240 pp., 6 x 8 in,
- Published: March 13, 2015
- Publisher: The MIT Press
- Rights: not for sale in Europe or the UK
Writings survey system-based art, from its origins in works from the 1950s to the 1970s to its twenty-first century resurgence in works that draw on cutting-edge science.
In the late 1950s, experiments such as the cybernetic sculptures of Nicolas Schöffer or the programmatic music compositions of John Cage and Iannis Xenakis transposed systems theory from the sciences to the arts. By the 1960s, artists as diverse as Roy Ascott, Hans Haacke, Robert Morris, Sonia Sheridan, and Stephen Willats were breaking with accepted aesthetics to embrace open systems that emphasized organism over mechanism, dynamic processes of interaction among elements, and the observer's role as an inextricable part of the system. Jack Burnham's 1968 Artforum essay “Systems Aesthetics” and his 1970 “Software” exhibition marked the high point of systems-based art until its resurgence in the changed conditions of the twenty-first century.
Systems traces this radical shift in aesthetics from its roots in mid twentieth-century general systems theory, cybernetics, and artificial intelligence to the cutting-edge science of the present. The collected texts examine the connections between advanced technological systems, our bodies and minds; the relation of musical to spatial and architectural structures; and the ways in which systems-based art projects can create self-generating entities and networks, alter our experience of time, change the configurations of social relations, cross cultural borders, and interact with threatened ecosystems.
Artists surveyed include
Roy Ascott, Driessens and Verstappen, David Dunn, Brian Eno, Frank Gillette, Michael Joaquin Grey, Hans Haacke, Helen Mayer Harrison, Newton Harrison, Joan Littlewood, Richard Paul Lohse, Laurent Mignonneau, Manfred Mohr, Nam June Paik, Cedric Price, Casey Reas, Ken Rinaldo, Tomás Saraceno, Sonia Sheridan, Christa Sommerer, Ubermorgen, Woody and Steina Vasulka, Peter Weibel, Mitchell Whitelaw, John Whitney, James Whitney, Stephen Willats, Iannis Xenakis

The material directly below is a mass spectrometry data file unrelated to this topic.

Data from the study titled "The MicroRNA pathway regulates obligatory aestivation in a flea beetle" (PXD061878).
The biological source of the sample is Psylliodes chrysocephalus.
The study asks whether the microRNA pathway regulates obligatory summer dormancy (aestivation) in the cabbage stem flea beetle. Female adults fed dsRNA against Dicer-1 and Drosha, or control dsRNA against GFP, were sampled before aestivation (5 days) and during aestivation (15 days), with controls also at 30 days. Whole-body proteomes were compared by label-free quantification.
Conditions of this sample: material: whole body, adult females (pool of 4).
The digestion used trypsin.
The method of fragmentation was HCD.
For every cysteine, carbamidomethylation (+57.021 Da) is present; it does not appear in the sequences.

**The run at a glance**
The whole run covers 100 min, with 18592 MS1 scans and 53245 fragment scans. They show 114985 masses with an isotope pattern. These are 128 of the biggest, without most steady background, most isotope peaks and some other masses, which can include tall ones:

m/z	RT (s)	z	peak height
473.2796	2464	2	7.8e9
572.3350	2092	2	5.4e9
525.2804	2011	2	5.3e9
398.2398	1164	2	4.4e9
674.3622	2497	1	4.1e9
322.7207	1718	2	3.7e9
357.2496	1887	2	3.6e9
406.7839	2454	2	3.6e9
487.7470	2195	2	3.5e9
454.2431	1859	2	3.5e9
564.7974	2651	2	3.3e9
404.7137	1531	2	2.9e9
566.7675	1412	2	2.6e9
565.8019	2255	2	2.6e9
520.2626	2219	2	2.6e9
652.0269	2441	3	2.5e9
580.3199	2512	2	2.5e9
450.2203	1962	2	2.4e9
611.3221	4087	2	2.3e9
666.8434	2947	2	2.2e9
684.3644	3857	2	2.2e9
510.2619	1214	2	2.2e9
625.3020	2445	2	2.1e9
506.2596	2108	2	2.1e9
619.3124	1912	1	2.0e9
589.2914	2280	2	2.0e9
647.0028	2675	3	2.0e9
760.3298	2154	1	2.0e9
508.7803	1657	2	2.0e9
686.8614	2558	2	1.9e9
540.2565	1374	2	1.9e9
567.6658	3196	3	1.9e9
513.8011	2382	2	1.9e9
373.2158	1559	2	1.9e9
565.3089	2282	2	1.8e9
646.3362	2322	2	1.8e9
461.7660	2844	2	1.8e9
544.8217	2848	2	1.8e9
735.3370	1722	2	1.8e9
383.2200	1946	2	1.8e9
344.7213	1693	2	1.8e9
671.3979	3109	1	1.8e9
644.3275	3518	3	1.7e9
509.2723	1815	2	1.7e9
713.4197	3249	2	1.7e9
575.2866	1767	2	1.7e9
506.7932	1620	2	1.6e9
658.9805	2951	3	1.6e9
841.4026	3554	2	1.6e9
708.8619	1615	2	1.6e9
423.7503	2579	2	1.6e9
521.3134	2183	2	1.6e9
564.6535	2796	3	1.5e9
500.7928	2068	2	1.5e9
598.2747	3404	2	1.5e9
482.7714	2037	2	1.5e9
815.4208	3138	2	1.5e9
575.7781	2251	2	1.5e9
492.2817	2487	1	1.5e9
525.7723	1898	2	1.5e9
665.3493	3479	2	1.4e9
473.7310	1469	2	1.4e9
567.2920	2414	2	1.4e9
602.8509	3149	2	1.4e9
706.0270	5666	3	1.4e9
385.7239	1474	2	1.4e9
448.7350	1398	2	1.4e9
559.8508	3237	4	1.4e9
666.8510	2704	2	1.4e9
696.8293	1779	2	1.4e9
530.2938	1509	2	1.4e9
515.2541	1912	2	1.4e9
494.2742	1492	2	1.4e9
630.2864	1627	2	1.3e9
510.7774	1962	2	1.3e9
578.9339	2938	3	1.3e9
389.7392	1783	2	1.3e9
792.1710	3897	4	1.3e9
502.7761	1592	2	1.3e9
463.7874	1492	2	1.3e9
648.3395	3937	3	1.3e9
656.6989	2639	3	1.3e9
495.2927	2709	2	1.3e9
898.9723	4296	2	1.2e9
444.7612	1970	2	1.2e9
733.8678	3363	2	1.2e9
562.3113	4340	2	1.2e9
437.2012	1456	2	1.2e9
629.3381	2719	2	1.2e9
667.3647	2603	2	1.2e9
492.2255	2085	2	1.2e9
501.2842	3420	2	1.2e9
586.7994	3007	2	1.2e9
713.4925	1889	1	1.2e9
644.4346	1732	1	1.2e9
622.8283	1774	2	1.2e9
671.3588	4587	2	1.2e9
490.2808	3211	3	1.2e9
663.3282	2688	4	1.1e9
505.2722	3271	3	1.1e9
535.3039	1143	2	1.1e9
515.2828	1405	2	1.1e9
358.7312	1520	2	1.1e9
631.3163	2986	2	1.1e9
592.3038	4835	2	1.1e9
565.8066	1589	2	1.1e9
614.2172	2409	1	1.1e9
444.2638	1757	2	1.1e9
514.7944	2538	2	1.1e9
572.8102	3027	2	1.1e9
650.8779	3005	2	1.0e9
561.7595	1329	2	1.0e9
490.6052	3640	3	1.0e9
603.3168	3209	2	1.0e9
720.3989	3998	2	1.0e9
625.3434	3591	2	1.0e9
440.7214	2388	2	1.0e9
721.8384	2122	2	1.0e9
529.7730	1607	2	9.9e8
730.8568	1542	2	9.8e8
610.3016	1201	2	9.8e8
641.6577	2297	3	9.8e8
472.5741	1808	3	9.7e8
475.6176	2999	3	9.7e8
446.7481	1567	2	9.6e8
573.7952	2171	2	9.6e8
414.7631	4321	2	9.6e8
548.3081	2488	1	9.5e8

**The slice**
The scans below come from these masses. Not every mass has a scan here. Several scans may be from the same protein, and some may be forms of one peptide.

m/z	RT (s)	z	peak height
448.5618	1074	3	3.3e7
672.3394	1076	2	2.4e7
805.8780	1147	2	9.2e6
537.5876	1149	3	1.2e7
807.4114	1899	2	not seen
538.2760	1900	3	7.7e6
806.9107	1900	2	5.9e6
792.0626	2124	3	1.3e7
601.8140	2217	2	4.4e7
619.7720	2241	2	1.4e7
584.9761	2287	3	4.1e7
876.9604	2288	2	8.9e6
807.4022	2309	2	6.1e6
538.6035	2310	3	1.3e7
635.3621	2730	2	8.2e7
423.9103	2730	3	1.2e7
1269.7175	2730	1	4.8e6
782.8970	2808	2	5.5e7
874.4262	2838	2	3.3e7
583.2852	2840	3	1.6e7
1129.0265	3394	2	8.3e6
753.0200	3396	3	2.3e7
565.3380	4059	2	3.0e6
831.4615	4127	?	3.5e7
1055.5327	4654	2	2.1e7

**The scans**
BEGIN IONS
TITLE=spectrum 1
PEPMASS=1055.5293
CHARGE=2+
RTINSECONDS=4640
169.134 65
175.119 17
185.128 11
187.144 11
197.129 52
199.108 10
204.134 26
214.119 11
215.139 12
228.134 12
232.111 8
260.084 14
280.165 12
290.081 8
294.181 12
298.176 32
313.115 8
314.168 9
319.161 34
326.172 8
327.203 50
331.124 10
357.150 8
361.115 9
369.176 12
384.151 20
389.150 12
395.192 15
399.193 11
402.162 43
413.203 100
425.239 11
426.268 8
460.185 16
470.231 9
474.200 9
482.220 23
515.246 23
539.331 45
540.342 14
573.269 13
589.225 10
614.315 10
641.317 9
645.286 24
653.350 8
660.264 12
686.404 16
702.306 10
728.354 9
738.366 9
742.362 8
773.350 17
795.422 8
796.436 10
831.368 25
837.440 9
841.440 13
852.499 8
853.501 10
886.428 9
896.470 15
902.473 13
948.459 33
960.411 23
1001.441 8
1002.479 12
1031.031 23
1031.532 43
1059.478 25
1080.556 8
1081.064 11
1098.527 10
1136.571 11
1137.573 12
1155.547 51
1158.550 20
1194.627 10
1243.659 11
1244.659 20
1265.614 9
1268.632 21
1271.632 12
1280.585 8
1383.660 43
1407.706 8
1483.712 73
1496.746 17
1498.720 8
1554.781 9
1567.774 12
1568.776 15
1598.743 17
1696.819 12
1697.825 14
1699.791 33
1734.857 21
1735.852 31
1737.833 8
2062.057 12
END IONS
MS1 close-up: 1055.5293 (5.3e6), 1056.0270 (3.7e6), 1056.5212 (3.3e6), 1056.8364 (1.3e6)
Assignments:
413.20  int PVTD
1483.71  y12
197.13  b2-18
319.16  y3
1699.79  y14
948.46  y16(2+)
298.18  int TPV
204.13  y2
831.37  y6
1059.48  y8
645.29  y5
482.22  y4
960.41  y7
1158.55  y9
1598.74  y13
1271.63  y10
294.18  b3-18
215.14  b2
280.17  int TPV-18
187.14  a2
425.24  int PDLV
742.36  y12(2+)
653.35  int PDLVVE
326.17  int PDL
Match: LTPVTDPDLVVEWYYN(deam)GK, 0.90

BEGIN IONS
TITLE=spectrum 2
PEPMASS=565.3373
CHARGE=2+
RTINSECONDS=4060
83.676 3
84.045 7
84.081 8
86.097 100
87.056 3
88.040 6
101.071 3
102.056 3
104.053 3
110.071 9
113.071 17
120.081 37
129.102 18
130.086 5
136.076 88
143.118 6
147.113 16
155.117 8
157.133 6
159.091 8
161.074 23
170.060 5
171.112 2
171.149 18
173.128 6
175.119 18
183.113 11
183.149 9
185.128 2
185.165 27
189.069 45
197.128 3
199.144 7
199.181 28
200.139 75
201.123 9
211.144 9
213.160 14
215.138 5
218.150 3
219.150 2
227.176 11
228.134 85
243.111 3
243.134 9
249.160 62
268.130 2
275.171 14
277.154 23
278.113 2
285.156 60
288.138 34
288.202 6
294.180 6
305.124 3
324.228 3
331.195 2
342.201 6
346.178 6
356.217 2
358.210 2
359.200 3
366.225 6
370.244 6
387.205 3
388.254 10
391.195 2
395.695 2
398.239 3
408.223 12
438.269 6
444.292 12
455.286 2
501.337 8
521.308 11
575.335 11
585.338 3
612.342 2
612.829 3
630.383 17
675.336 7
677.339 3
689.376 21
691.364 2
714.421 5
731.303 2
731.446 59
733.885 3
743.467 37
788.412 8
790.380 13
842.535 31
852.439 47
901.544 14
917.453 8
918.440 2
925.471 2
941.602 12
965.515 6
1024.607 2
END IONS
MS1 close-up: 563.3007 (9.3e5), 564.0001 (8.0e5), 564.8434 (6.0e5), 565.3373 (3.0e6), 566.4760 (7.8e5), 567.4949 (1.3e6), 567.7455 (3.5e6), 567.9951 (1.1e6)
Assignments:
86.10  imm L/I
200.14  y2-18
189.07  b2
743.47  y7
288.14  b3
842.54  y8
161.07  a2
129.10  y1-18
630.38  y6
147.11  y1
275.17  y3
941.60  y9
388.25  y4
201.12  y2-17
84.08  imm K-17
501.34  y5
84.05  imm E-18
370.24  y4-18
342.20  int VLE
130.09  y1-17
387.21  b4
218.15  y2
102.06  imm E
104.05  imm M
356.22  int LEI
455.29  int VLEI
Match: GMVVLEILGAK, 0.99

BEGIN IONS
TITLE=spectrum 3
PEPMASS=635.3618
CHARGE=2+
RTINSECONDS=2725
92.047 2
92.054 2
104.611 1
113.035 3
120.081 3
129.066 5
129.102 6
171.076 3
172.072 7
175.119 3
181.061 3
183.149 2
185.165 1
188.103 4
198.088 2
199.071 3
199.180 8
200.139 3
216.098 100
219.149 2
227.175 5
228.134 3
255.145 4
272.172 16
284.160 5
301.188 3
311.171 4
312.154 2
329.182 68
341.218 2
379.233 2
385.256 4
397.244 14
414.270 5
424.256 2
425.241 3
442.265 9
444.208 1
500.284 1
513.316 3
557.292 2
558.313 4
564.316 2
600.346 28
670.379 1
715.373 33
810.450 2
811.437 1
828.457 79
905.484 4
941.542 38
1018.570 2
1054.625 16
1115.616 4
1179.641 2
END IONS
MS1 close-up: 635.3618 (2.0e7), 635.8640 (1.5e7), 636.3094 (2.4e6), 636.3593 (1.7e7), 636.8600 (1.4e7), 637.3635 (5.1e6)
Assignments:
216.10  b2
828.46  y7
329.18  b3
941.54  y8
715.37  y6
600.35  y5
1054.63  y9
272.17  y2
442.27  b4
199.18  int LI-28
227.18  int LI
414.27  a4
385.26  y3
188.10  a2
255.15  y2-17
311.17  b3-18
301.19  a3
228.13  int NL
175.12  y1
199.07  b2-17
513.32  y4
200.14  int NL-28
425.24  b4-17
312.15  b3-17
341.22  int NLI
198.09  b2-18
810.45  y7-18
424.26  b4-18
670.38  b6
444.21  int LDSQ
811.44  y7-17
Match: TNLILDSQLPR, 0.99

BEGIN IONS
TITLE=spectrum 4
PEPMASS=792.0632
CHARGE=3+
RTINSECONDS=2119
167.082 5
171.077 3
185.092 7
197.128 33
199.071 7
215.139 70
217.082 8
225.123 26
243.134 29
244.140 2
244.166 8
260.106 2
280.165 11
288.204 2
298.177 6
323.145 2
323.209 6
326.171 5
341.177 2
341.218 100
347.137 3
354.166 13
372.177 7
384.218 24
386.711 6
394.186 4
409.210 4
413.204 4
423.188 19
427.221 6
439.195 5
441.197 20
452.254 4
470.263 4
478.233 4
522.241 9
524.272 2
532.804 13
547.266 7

Gregory Bateson, Mary Catherine Bateson, Pierre Bourdieu, R. Buckminster Fuller, Jack Burnham, Fritjof Capra, Geoff Cox, James P. Crutchfield, Boris Groys, Francis Halsall, Usman Haque, N. Katherine Hayles, Caroline Jones, Stephen Jones, Christian Katti, Bruno Latour, Mary Louise Lobsinger, James Lovelock, Niklas Luhmann, Humberto Maturana, Donella H. Meadows, William J. Mitchell, Gordon Pask, Nick Prior, Francisco Varela, Heinz von Foerster, Michael Weinstock, Norbert Wiener
The intensities of globalization demand a heightened sense of the interconnectedness of technologies and bodies, nations and economies, as well as the aesthetic productions that labour on the field of public life. Edward Shanken gives us an important document for aiding such contemporary labours. From art to architecture, computing to identity politics, cybernetics to network culture, Systems is a timely anthology, showing us the deep constructs of global intelligence.
Brandon LaBelle, author of Background Noise: Perspectives on Sound Art and Acoustic Territories: Sound Culture and Everyday Life
Systems theory formed the DNA of much of experimental and technology-oriented art for the last fifty years. This magnificent collection brings together for the first time all essential readings by scientists, artists, art critics and social scientists—from Iannis Xenakis and Nam June Paik to Niklas Luhmann and Bruno Latour. If you want to understand where today's culture came from, you must read this.
Lev Manovich, Professor in Computer Science, City University of New York Graduate Center, and author of The Language of New Media
Many have argued that what an artwork does—or how it behaves within or even as generator of a system—is more significant than what it is. This anthology reinforces this idea, demonstrating 'systems thinking' across diverse practices and lively forms of art that have, since the 1960s, challenged the existing art-world system. To better understand the possible futures of art, you need to know the stuff in this book.
Sarah Cook, New media art historian, curator, and co-author of Rethinking Curating: Art after New Media